October 14, 2004
Here are the links to the post debate survey results. ABC and Gallup once again re-interviewed previously contacted respondents immediately after the debates. CBS and Democracy Corps did the same using a nationally representative Internet panel (the Democratic aligned pollster put out a release & questionnaire), though the CBS sample was limited to "uncommitted voters" (bonus: a white paper on the Internet panel methodology from its vendor).
Although the initial coverage may not reflect it, the surveys were consistent: Controlling for initial partisanship, viewers thought Kerry was a better debater than Bush in all of the surveys. On both the Gallup and ABC surveys, Democrats judged Kerry the winner in larger numbers (86% for Gallup, 81% for ABC) than Republicans favored Bush (73% for both Gallup and ABC). Gallup also reported that Kerry supporters gave their man higher marks (89%) than Bush supporters gave Bush (80%).
The uncommitted voters in the CBS survey judged Kerry the winner 39% to 25%. Once again, the ABC, Gallup and Democracy Corps surveys showed Kerry with narrow but nonetheless consistent advantages among Independents:
- Gallup: Kerry "did a better job" 54% to 34%
- ABC: Kerry "won the debate" 42% to 35%
- Democracy Corps: Kerry "won the debate" among Independents "by six points"
Despite the small sample sizes, the consistency across surveys increases my confidence that Kerry's advantage among independent debate viewers was real. On the other hand, ABC noted intheir press release (not yet posted to the web) that "the independents who tuned in were more Democratic-leaning in vote preferences, breaking 52-43 percent, Kerry-Bush."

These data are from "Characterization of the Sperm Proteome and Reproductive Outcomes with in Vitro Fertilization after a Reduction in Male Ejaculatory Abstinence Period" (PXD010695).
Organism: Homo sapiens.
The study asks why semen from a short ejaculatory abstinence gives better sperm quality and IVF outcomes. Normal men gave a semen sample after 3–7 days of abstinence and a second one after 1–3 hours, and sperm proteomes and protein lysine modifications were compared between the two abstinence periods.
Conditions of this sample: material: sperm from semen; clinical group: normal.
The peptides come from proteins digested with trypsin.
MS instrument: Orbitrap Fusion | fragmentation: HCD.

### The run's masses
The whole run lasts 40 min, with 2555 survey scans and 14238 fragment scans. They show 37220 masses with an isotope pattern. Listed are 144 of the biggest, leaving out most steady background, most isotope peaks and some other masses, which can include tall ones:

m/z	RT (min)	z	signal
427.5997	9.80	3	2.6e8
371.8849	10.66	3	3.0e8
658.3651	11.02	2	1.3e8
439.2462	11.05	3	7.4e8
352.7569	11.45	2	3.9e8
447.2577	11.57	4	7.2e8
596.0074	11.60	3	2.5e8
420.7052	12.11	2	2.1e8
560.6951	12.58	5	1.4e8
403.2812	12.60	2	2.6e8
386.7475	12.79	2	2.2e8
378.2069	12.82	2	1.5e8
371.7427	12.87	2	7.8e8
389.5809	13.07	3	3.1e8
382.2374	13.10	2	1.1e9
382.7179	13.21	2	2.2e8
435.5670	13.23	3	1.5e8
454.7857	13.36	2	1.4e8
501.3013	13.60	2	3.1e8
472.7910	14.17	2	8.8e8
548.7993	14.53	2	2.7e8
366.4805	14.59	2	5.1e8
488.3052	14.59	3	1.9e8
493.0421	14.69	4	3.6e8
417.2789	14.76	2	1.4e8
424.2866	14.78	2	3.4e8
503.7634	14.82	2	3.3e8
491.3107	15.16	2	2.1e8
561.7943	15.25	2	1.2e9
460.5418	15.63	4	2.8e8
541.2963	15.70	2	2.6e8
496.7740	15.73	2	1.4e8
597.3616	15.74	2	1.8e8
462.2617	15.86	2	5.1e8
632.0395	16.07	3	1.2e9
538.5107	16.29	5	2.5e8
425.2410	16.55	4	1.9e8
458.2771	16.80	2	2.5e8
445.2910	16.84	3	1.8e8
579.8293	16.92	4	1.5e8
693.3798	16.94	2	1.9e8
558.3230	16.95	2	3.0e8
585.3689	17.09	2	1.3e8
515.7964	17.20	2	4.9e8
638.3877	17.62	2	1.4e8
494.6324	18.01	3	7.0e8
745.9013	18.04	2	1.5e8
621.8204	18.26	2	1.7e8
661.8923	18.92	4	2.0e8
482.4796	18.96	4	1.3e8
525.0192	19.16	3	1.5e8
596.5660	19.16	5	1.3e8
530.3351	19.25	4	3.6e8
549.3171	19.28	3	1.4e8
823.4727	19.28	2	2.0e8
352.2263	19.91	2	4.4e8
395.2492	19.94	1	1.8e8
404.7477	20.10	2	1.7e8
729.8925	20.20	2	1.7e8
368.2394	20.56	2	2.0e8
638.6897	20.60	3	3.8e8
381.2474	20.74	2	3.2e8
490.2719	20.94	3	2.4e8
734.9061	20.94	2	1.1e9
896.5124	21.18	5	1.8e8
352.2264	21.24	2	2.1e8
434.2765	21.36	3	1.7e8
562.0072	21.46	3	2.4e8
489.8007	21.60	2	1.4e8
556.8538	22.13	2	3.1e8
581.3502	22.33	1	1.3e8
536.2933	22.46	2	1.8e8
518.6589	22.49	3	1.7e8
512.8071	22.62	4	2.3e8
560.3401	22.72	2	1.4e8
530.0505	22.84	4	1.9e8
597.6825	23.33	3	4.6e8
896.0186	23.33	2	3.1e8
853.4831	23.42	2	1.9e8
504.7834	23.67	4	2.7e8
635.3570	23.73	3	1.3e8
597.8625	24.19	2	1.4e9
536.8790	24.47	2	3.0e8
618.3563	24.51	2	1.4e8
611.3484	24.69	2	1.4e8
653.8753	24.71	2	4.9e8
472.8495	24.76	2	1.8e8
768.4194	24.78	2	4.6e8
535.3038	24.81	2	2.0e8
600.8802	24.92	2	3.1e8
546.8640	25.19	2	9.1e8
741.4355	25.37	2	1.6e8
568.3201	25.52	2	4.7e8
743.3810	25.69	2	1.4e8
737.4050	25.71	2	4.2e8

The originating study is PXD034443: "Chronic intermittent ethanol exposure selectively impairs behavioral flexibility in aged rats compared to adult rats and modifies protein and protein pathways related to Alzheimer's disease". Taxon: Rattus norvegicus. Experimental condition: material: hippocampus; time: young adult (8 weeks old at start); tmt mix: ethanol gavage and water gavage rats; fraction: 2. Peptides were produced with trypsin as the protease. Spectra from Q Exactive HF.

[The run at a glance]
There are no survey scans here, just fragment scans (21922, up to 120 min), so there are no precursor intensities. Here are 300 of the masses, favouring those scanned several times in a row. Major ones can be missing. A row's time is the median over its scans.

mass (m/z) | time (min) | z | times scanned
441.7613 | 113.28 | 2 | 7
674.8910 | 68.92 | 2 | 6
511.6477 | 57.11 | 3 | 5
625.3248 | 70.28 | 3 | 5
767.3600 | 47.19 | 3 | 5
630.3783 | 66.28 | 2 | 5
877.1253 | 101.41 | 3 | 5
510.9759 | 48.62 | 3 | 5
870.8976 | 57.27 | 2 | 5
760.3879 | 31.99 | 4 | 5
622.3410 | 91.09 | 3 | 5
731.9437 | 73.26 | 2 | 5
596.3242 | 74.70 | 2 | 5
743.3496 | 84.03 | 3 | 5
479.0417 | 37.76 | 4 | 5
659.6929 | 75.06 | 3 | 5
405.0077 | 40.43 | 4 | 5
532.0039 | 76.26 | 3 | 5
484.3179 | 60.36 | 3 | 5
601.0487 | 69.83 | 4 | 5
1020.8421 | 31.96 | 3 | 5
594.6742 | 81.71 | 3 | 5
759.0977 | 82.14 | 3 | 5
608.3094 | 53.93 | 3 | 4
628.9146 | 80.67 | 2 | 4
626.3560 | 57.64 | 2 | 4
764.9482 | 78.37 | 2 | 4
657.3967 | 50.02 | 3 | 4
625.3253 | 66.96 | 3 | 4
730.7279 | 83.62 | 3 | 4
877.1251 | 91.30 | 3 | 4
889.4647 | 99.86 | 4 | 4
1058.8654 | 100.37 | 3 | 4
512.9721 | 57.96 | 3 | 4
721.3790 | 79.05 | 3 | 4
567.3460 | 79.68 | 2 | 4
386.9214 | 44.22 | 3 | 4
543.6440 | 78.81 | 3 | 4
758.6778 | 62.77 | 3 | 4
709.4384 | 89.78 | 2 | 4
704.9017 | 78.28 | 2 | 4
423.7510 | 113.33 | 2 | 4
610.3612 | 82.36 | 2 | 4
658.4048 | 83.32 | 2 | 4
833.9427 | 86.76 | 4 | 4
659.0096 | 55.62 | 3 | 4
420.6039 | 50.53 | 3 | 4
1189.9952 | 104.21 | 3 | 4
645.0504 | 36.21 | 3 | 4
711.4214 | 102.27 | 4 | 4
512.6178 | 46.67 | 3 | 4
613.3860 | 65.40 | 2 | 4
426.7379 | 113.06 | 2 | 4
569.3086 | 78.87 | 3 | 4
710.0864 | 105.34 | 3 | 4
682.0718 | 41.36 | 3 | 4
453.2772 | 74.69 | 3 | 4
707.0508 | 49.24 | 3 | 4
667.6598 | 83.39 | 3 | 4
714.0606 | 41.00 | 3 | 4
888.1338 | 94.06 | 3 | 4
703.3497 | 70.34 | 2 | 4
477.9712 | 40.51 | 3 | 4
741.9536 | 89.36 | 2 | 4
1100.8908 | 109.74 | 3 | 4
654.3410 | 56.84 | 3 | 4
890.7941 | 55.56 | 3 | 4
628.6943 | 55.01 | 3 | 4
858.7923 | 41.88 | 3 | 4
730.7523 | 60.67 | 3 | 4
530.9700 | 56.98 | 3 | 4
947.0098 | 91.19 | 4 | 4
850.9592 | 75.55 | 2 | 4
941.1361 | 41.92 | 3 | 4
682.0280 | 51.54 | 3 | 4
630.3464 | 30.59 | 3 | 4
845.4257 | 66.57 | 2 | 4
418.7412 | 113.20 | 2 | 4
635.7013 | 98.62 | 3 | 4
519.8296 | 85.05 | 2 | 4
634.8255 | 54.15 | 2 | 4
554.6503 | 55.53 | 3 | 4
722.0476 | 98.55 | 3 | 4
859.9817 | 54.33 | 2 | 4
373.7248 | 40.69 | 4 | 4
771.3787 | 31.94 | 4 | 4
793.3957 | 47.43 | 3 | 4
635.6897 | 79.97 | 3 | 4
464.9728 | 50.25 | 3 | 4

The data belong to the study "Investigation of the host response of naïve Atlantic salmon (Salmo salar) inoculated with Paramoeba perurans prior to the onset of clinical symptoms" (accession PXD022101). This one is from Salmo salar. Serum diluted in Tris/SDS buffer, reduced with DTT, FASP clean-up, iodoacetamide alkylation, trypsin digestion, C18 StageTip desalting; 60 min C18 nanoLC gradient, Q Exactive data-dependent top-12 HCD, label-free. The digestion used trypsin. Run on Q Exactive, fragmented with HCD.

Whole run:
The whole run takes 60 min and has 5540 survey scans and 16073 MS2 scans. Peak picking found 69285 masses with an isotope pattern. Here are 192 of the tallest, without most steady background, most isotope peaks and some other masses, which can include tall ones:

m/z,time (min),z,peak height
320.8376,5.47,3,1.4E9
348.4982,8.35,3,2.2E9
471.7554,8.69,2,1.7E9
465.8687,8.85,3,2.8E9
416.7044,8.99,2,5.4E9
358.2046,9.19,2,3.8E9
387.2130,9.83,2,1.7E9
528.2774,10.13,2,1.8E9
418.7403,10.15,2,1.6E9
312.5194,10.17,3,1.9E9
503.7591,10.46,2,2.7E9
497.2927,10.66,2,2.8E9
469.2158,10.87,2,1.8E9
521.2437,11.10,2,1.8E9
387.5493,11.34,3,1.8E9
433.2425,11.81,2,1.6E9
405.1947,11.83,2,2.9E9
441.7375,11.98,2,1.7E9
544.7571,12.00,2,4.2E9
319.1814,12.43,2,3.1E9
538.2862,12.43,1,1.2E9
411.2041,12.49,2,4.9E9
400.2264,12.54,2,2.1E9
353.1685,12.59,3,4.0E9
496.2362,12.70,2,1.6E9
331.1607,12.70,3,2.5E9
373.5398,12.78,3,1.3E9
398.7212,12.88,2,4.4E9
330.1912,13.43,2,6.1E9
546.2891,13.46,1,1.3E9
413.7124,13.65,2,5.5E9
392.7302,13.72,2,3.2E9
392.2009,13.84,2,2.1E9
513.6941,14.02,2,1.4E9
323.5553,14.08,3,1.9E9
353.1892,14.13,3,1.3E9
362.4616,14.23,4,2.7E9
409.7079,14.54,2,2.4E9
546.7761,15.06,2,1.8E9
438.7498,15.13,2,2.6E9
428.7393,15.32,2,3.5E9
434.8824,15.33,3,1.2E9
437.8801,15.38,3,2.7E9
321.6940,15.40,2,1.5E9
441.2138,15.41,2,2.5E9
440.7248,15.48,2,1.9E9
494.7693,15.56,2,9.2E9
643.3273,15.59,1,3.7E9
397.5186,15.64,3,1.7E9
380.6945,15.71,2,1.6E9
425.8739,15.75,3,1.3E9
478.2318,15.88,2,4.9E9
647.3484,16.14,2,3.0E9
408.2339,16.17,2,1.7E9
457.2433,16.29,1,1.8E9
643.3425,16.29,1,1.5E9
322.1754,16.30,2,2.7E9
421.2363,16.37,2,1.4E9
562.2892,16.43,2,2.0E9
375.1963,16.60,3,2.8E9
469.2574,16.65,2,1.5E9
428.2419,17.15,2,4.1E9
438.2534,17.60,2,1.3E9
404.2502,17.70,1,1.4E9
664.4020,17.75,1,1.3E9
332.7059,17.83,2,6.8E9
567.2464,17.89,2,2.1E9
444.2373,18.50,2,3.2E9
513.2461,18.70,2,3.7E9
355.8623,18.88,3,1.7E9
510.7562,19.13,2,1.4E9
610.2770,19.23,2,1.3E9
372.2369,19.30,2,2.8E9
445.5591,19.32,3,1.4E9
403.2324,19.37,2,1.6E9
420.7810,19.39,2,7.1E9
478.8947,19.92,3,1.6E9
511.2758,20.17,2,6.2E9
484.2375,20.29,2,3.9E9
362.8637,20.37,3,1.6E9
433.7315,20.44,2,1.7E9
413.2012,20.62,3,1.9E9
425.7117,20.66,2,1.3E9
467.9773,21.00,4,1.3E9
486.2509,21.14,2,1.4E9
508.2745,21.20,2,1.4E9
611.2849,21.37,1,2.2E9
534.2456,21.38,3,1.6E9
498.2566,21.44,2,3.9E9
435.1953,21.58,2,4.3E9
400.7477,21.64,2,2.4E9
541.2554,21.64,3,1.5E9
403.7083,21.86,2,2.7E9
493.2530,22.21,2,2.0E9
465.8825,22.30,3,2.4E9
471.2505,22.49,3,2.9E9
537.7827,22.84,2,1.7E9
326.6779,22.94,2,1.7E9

Of course, with the exception of the Democracy Corps survey, none showed significant changes in voter preferences, but that is the usual pattern. Obviously, since the first debate, Kerry has gained ground, but there is no telling whether that pattern will continue following the third debate. As always, the debate coverage is most important.
Related Entries - Debates
It seems to me it matters where they started. If ABC's sample accurately reflects the electorate, for example, then it doesn't matter much if Kerry wins the independents 42-35--he can't win if the electorate is 38% Republican. If Bush has managed to pull Republican party ID up that high, then the remaining independents are likely to lean Democratic.
Posted by: Thomas | Oct 14, 2004 4:22:05 PM
Zogby's daily tracking has Bush up 4. When you consider the party id weighting that seems to heavily favor Democrats (39-35) vs what many 2004 polls show (Republican edge), he must have gotten a boffo Bush number on most recent day.
Posted by: Eric | Oct 15, 2004 8:28:32 AM
"Controlling for initial partisanship, viewers thought Kerry was a better debater than Bush in all of the surveys."
Um, OK. Heck, I'm a conservative Republican and *I* think Kerry was a better "debater" (i.e. was more glib, facile, etc.) than GWB.
But I'm not sure that's very germane, since I don't find the "debates" a very useful means of determining who would make a better President.